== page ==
3 German Phrases you probably don’t know

One of the ideas behind German Words Explained was to explain the words in German that students usually neither learn in school or at university.  In addition to some words, there are some set phrases that I heard for the first time whilst I was a student in Germany.

I found them relatively complex at the time, and yet they play an important role in the German language – particularly for television viewers.  And I am obviously not alone, since I have heard from others who have lived here and who remember – sometimes fondly – these phrases as something particular to Germany.

Here are my favourites:

1. Zu Risiken und Nebenwirkungen lesen Sie die Packungbeilage und fragen Sie Ihren Arzt oder Apotheker

Box of Tablets ©iStockphoto.com/RazvanThis phrase is announced very quickly after any form of advertisement for medicine.  It warns you that to find out about any risks or side-effects you should read the documentation included in the packaging and ask either your doctor or pharmacist.

My assumption is because that if you were not told to do this, and suffered a side-effect, you could try and take the manufacturer to court because they did not warn you about them.

2. Der Rechtsweg ist ausgeschlossen

You see this on almost any form of competition.  As far as I understand this use, it means that you cannot take the organiser of a competition to court to claim the prizes.  Something similar to “the judge’s decision is final”.

3. Alle Angaben sind ohne Gewähr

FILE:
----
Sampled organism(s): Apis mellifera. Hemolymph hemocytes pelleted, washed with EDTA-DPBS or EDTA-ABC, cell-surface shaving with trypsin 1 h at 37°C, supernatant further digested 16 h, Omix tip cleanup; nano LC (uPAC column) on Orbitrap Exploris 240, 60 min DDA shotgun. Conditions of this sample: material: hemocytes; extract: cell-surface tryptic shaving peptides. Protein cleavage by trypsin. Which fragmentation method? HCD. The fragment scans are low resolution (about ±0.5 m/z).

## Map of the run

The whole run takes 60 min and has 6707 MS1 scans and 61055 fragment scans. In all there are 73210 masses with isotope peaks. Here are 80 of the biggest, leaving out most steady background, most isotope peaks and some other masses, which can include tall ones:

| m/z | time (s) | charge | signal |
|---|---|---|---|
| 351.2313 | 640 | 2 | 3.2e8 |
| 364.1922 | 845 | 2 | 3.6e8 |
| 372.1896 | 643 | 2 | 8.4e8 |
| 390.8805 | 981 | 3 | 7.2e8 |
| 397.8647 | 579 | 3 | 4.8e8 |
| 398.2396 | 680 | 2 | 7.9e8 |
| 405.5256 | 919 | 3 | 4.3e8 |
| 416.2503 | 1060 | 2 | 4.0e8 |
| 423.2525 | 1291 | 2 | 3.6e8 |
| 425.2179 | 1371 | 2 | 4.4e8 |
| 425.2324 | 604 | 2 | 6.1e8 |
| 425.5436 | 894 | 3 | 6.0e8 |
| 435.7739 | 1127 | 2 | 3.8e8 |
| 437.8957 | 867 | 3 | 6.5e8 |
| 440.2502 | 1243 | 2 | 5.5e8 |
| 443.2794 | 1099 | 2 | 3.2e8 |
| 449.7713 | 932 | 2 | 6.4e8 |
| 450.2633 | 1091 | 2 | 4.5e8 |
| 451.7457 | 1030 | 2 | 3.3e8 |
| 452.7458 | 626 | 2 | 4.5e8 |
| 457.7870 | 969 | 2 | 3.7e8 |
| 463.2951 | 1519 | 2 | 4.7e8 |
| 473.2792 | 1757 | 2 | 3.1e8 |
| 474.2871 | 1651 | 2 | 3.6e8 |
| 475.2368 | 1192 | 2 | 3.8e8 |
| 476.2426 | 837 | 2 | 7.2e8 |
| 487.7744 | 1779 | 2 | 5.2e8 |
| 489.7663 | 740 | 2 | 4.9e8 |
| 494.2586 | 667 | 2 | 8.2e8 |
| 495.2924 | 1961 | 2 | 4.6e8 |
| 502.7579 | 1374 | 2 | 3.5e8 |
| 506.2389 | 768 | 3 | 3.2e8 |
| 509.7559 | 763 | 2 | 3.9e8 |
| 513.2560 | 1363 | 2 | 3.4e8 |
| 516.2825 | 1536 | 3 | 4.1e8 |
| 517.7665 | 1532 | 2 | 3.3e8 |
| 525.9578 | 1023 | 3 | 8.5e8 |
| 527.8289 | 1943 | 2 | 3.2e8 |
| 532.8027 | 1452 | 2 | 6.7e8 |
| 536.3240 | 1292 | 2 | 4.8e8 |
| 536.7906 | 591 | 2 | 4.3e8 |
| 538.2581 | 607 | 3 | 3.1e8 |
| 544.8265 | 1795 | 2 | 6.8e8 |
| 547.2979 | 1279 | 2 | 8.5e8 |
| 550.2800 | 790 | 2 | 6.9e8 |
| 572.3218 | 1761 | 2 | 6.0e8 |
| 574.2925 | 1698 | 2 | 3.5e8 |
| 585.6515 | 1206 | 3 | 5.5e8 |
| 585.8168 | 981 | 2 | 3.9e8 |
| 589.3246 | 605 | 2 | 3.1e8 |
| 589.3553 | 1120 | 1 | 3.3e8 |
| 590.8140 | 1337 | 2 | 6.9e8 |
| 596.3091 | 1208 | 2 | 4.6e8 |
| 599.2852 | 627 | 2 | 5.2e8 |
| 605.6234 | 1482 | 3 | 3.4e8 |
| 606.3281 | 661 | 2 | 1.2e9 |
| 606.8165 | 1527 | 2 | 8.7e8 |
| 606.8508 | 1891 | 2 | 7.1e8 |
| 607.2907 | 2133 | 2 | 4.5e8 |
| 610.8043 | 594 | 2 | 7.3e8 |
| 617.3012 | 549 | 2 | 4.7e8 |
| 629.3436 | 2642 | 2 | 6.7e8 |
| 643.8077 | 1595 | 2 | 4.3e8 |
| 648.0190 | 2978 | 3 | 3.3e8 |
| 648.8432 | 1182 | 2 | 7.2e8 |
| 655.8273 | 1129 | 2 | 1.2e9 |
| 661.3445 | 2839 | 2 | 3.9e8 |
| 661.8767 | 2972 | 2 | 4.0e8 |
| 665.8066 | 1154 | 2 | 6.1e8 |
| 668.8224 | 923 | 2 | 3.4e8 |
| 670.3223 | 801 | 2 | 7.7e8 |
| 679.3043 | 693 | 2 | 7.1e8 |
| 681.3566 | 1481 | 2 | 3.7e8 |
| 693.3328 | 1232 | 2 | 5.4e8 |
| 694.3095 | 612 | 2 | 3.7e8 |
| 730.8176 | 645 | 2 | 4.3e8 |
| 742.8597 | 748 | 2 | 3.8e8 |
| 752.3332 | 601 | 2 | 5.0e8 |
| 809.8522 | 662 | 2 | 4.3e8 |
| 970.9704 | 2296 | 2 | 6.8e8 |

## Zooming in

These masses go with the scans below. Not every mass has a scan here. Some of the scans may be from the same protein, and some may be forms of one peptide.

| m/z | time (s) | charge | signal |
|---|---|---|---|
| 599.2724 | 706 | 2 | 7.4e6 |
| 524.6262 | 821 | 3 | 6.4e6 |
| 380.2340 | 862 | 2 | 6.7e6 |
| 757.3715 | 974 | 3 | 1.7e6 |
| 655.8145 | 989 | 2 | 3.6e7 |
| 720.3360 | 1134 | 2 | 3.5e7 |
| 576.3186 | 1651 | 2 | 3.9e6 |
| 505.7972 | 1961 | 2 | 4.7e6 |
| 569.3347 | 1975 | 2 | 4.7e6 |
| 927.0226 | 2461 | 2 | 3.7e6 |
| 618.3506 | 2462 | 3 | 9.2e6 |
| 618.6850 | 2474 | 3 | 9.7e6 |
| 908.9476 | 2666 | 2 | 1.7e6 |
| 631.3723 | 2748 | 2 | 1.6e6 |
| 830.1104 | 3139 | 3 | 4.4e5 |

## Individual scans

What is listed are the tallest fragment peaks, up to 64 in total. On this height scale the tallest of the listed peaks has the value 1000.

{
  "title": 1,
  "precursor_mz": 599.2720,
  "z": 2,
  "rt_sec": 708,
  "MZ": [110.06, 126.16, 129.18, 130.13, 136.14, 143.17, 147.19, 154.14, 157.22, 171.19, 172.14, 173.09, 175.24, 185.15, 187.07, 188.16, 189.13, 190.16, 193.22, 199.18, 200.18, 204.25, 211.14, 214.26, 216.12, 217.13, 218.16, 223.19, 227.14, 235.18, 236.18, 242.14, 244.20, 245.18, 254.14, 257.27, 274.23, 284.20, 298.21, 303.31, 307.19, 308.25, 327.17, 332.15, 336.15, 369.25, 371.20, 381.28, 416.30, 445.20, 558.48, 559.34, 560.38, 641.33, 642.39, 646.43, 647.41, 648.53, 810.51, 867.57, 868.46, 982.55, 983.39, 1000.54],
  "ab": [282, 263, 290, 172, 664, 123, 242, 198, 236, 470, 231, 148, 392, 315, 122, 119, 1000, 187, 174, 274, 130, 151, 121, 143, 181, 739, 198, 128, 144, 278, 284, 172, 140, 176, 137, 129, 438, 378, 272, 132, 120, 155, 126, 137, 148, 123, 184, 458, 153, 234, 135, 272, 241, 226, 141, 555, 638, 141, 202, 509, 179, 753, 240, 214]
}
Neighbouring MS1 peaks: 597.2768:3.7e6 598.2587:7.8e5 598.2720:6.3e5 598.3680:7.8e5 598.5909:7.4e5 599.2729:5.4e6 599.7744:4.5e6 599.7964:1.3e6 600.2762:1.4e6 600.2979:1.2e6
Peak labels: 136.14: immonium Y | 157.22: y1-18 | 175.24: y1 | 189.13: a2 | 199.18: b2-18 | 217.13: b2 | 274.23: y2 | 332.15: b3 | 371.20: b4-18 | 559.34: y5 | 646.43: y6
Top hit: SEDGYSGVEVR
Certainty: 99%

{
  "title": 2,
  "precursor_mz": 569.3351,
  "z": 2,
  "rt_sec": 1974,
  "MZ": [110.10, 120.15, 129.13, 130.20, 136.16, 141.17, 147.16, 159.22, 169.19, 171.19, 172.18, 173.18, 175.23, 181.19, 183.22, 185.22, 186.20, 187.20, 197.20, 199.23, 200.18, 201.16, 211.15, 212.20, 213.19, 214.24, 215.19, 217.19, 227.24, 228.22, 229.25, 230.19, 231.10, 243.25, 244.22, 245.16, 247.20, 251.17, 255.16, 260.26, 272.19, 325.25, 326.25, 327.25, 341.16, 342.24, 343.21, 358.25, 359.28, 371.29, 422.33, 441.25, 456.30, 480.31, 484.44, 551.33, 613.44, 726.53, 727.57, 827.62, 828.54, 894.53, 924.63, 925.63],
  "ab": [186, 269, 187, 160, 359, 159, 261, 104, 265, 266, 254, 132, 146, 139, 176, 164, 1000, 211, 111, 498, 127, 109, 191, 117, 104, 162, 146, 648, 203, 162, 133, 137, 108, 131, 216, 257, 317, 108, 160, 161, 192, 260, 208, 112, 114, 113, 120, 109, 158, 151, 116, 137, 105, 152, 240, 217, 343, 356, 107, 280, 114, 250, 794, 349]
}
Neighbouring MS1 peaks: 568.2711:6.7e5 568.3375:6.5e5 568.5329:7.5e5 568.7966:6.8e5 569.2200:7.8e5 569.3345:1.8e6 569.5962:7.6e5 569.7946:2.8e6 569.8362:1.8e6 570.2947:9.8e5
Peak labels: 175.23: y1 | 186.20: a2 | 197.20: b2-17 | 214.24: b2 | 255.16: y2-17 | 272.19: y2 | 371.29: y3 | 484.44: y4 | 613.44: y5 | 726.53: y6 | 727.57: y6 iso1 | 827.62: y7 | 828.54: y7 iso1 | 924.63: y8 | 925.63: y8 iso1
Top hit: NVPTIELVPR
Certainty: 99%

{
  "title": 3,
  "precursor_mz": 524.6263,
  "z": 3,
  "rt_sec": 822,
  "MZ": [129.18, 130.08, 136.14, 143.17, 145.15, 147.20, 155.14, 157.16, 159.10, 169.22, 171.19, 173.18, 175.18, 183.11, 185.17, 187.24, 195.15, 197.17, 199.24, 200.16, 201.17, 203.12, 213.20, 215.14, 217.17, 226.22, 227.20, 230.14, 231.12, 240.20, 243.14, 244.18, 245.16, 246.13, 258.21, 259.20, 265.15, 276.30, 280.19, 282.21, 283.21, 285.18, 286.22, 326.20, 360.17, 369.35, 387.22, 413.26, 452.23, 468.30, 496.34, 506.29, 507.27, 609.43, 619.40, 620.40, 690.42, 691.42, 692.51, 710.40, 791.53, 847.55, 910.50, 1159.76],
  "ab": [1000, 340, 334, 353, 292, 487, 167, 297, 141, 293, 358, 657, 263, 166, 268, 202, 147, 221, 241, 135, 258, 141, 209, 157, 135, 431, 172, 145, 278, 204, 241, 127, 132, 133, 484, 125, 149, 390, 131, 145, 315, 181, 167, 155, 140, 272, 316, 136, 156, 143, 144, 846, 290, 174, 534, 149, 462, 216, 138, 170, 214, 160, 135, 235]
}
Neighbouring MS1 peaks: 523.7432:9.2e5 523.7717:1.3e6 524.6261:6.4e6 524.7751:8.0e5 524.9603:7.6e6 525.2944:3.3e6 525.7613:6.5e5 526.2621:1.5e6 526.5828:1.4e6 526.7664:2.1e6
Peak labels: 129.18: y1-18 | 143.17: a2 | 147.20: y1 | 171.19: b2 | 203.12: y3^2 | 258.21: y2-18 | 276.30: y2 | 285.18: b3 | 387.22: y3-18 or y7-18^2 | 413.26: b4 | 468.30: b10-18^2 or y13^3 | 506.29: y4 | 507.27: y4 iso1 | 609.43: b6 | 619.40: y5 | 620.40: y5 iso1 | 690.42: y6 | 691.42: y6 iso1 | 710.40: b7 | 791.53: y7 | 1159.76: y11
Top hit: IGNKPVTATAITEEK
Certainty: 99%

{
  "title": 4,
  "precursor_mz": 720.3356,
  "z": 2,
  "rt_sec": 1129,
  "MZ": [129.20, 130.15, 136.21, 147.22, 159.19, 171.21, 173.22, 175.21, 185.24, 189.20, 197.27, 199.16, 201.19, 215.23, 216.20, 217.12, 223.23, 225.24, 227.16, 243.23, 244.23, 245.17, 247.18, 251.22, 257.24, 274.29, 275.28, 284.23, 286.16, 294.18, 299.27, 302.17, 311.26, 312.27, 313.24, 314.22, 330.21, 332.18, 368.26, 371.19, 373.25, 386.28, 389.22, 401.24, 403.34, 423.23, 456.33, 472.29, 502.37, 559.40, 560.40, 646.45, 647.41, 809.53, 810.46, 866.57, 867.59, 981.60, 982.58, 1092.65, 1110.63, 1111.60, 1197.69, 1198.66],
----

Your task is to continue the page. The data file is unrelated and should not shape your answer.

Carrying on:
Lottery Balls ©iStockphoto.com/Marina_PhThis is used most commonly when announcing the winning numbers in the lottery each week.  It is meant to protect the broadcaster in the event that either the announcer says a wrong number or the on-screen graphic is incorrect.  Image what would happen if you thought you had won but it turned out that the numbers had been wrong!

Can you think of any others?  If so, please leave a comment!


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About Graham

Graham Tappenden is a British ex-pat who first came to Germany as a placement student in 1993, returning in 1995 to live there permanently. He has been writing for AllThingsGerman.net since 2006. When not writing blog posts or freelancing for the Oberurseler Woche and other publications he works as a self-employed IT consultant solving computer problems and designing websites. In 2016 he gained German citizenship.


  1. In my opinion the most important phrasing for a better future for all is:

    Bankrottpolitik abwählen
    Staatsbankrott abwenden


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